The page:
The Woodlands of Missouri

The Woodlands of Missouri
...a stroll through the forest, a beautiful diverse biome.

Sunday, February 17, 2019

Written by Empire National Nursery, Your Southwest Missouri Source for Fast Growing Trees.

Privacy Screens

As spring nears, people are getting more of that planting feeling. One of
the questions that keeps coming up are "What types of trees make good
privacy screens?"

Good question that has many answers. There are several things to keep in

1) What Plant Zone you're in (remember that topic?)
2) the space available
3) the desired outcome
4) value vs. "green junk"
5) time
6) cost
7) maintenance
8) neighbor aggravation/legalities
9) Others?

1) we talked about that, but if anyone has questions or wants a zone map,
just ask.
2) How wide your desired screen area is, plays an important role. "You
can't confine a shade tree in a 4x4 area very easily."
3) Dense, year-round, 20 feet tall, trimmable, no leaves to clean up
continually, etc. are typical desires for privacy screens
4) When you plant things, especially trees, plant what will increase the
value of your property, a long-term thought for you.
5) Do you have to have it now, then plant something already big. Or, if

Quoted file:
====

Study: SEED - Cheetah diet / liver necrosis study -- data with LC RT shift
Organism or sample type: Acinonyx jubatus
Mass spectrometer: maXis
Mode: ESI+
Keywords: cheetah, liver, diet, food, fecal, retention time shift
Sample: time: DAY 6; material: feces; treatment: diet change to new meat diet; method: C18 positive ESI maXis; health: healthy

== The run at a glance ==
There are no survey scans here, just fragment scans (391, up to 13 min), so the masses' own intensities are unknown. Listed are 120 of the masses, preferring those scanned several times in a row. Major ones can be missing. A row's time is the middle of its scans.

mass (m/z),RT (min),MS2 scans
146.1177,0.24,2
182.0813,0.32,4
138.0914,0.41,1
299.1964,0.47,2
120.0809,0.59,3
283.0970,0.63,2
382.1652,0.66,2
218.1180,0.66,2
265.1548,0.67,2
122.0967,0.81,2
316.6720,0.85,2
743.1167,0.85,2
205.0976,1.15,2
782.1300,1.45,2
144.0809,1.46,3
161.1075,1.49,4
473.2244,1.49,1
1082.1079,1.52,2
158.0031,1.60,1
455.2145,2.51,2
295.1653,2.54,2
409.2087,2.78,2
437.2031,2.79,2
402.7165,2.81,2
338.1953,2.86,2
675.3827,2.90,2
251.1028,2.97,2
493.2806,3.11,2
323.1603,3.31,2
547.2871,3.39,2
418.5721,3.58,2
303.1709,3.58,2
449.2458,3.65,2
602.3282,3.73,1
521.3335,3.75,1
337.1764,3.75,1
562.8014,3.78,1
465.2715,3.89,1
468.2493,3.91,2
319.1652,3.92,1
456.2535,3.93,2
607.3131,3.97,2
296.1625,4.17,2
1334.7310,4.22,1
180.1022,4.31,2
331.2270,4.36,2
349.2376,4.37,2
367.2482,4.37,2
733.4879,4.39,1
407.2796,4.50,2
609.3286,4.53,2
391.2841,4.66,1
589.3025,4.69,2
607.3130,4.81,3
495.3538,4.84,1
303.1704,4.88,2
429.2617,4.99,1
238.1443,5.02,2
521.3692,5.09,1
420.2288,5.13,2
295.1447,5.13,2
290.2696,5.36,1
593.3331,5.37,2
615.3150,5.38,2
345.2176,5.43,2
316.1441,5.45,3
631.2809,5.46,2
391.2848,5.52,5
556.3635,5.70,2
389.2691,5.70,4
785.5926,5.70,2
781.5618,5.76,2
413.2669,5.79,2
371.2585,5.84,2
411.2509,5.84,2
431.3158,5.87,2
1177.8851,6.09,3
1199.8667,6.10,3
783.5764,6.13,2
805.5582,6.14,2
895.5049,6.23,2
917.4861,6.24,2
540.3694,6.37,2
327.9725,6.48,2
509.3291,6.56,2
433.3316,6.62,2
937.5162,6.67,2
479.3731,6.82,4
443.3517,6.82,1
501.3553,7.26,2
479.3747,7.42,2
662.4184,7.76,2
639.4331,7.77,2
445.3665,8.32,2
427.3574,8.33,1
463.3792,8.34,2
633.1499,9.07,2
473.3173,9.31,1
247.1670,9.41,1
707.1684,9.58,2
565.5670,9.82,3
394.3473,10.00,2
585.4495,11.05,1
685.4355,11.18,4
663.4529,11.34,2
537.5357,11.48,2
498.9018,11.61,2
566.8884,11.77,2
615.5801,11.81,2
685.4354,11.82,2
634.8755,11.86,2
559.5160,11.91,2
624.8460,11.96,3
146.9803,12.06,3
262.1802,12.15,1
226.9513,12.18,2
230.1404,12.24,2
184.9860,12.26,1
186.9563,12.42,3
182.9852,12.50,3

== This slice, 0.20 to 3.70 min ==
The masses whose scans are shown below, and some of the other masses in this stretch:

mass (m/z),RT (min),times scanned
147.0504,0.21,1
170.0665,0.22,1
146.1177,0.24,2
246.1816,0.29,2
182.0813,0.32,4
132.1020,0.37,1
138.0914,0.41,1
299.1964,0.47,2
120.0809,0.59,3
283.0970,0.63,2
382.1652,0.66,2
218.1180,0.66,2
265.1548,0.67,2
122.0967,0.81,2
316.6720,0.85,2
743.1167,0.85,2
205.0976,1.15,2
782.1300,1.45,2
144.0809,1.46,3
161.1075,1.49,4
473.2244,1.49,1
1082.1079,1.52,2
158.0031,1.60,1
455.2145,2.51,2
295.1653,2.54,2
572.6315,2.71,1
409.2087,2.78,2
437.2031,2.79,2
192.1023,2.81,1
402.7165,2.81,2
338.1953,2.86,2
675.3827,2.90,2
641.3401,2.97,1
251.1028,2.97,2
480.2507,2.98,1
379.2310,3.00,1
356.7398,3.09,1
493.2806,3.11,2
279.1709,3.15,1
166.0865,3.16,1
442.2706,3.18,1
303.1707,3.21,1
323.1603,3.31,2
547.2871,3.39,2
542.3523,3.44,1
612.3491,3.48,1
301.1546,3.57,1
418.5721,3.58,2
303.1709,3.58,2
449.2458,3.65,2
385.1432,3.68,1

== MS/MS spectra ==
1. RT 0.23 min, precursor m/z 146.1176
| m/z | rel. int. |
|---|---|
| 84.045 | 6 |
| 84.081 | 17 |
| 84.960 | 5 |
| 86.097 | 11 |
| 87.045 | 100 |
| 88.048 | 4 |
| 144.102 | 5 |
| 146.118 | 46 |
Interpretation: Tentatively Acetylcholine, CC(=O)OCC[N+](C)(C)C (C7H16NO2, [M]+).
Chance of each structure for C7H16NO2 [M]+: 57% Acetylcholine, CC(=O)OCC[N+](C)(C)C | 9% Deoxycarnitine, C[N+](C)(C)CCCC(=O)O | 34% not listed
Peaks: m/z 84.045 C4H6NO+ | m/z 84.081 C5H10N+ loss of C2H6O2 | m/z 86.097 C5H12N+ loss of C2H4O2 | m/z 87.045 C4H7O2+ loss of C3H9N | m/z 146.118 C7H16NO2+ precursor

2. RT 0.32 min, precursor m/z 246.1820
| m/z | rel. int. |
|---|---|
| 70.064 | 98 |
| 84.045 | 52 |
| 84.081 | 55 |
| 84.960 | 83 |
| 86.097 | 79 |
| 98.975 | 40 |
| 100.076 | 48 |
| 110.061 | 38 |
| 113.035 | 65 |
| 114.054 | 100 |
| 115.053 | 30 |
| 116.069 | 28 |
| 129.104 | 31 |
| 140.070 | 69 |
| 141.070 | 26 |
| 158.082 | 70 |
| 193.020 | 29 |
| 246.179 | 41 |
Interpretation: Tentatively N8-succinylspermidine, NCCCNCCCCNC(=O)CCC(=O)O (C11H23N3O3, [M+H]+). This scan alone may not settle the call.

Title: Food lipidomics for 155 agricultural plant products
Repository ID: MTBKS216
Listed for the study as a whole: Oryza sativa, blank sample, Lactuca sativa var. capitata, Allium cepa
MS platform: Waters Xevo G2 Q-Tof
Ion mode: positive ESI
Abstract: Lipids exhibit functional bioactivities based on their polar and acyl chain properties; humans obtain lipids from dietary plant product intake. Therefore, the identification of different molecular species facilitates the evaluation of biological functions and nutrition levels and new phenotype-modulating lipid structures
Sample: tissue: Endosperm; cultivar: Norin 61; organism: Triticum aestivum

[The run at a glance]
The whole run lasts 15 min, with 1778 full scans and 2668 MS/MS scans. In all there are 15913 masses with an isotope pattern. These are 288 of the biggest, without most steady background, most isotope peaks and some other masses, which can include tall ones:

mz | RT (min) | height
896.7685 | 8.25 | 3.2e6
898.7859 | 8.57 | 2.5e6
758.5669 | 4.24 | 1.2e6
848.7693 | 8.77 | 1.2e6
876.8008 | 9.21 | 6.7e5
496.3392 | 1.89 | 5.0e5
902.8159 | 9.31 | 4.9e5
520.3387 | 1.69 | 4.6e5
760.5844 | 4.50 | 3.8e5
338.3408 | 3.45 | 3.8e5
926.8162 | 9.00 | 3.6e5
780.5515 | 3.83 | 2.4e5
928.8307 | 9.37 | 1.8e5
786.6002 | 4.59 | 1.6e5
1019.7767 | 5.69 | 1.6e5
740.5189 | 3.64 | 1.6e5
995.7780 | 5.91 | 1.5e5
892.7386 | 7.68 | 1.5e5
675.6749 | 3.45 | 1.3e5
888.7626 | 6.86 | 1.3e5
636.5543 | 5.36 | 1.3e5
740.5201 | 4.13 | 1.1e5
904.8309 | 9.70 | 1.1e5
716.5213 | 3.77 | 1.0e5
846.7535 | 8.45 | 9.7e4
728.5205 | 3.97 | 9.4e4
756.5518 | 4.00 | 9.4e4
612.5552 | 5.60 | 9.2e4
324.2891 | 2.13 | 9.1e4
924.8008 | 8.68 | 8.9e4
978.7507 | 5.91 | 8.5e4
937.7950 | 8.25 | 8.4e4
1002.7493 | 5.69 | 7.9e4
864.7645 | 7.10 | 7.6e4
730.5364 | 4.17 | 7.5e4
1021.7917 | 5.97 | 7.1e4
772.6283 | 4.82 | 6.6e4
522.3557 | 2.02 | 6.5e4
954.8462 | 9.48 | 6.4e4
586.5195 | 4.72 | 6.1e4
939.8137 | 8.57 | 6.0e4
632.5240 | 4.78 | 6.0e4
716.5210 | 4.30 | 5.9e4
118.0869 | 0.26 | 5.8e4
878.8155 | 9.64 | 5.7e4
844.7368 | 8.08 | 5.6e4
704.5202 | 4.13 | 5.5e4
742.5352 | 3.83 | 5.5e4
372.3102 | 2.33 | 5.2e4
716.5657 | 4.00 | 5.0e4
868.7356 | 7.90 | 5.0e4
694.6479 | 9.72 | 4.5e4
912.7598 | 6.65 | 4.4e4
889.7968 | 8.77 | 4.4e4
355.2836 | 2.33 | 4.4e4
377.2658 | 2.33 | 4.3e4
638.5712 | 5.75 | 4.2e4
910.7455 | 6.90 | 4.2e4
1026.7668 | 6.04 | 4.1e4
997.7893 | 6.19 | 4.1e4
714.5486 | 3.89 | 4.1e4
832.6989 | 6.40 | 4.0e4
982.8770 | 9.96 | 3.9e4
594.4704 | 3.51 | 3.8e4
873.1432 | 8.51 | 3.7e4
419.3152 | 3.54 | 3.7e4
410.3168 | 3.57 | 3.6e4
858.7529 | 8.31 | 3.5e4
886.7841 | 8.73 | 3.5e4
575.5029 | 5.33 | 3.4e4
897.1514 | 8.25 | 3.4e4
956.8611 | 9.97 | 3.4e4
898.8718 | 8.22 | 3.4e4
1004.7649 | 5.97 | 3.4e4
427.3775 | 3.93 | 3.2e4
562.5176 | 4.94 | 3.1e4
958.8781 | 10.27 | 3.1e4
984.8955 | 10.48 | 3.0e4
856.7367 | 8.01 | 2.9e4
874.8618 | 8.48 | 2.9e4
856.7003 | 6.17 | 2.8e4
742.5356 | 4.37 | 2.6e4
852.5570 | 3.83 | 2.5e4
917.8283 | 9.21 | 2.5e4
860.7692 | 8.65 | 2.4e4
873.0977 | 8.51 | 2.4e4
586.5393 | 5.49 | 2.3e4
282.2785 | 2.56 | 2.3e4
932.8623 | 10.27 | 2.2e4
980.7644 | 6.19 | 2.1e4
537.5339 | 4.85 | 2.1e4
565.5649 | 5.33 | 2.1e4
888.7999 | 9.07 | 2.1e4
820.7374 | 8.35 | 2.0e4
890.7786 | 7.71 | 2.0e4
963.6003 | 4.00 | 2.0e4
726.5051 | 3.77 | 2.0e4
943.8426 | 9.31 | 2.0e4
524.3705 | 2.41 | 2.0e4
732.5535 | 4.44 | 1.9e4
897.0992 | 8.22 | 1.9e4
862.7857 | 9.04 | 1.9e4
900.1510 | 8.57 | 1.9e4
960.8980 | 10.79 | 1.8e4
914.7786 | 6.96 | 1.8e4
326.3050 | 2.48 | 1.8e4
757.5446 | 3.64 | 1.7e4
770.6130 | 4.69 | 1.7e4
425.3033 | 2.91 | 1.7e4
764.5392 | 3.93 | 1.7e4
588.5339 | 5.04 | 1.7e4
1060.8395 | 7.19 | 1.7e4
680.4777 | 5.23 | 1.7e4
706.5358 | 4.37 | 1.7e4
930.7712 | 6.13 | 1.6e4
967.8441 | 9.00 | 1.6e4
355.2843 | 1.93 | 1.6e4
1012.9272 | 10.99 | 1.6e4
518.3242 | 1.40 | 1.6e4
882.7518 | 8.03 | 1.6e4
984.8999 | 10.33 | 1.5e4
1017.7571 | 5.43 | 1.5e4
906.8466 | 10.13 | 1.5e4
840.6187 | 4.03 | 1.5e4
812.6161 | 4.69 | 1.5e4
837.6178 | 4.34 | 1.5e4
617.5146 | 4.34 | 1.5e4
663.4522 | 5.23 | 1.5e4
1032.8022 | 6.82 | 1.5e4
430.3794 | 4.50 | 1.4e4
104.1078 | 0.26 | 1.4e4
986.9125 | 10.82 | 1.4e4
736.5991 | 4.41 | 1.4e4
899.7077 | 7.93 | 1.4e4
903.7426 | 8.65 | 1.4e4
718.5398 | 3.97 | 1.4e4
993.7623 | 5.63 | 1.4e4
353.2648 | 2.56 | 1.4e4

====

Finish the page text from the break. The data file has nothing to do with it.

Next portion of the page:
you desire a dense screen in 3 years, or 5, then you can save money (and
your back) and plant smaller trees.
6) Related to #5, the bigger the tree, the more costly. Smaller plants
often grow as fast as larger ones, yet not as branched. In a few years,
you'd never really know the difference in many cases. "Biggest bang for
the buck" may well be the lil' fellas
7) How much trimming and clean up will be involved comparing this tree vs.
8) If you plant something that overhangs the fence, or send roots into
your neighbors sewer lines, guess what?
9) What other considerations might you have, I touched on a few.

Ok, so given the background-intro., what trees make good screens?
The whole cypress family - cypress, (false) cedars, junipers. They stay
green year round, grow dense, grow slow to fast, but can get huge or stay
very small, check the plant zones. Good nationwide choice - American
Arbor-Vitae. Western red cedar or eastern red cedar (which is a juniper)
are pretty good candidates also. Italian cypress is great, tall, very
narrow shape, dense, but limited plant zone range.

Other conifers - Douglas-Fir, the true firs, and spruces. They will grow
mostly nationwide, do well especially where its colder, growth rate is
usually slow. Douglas-Fir can grow very fast. All are trimmable, stay
dense year round, but they will get large and medium broad over time. The
larger specimens can be pretty spendy. Value - Colorado Blue Spruce.

The pines - as a young screen, they will be dense, but in time, they can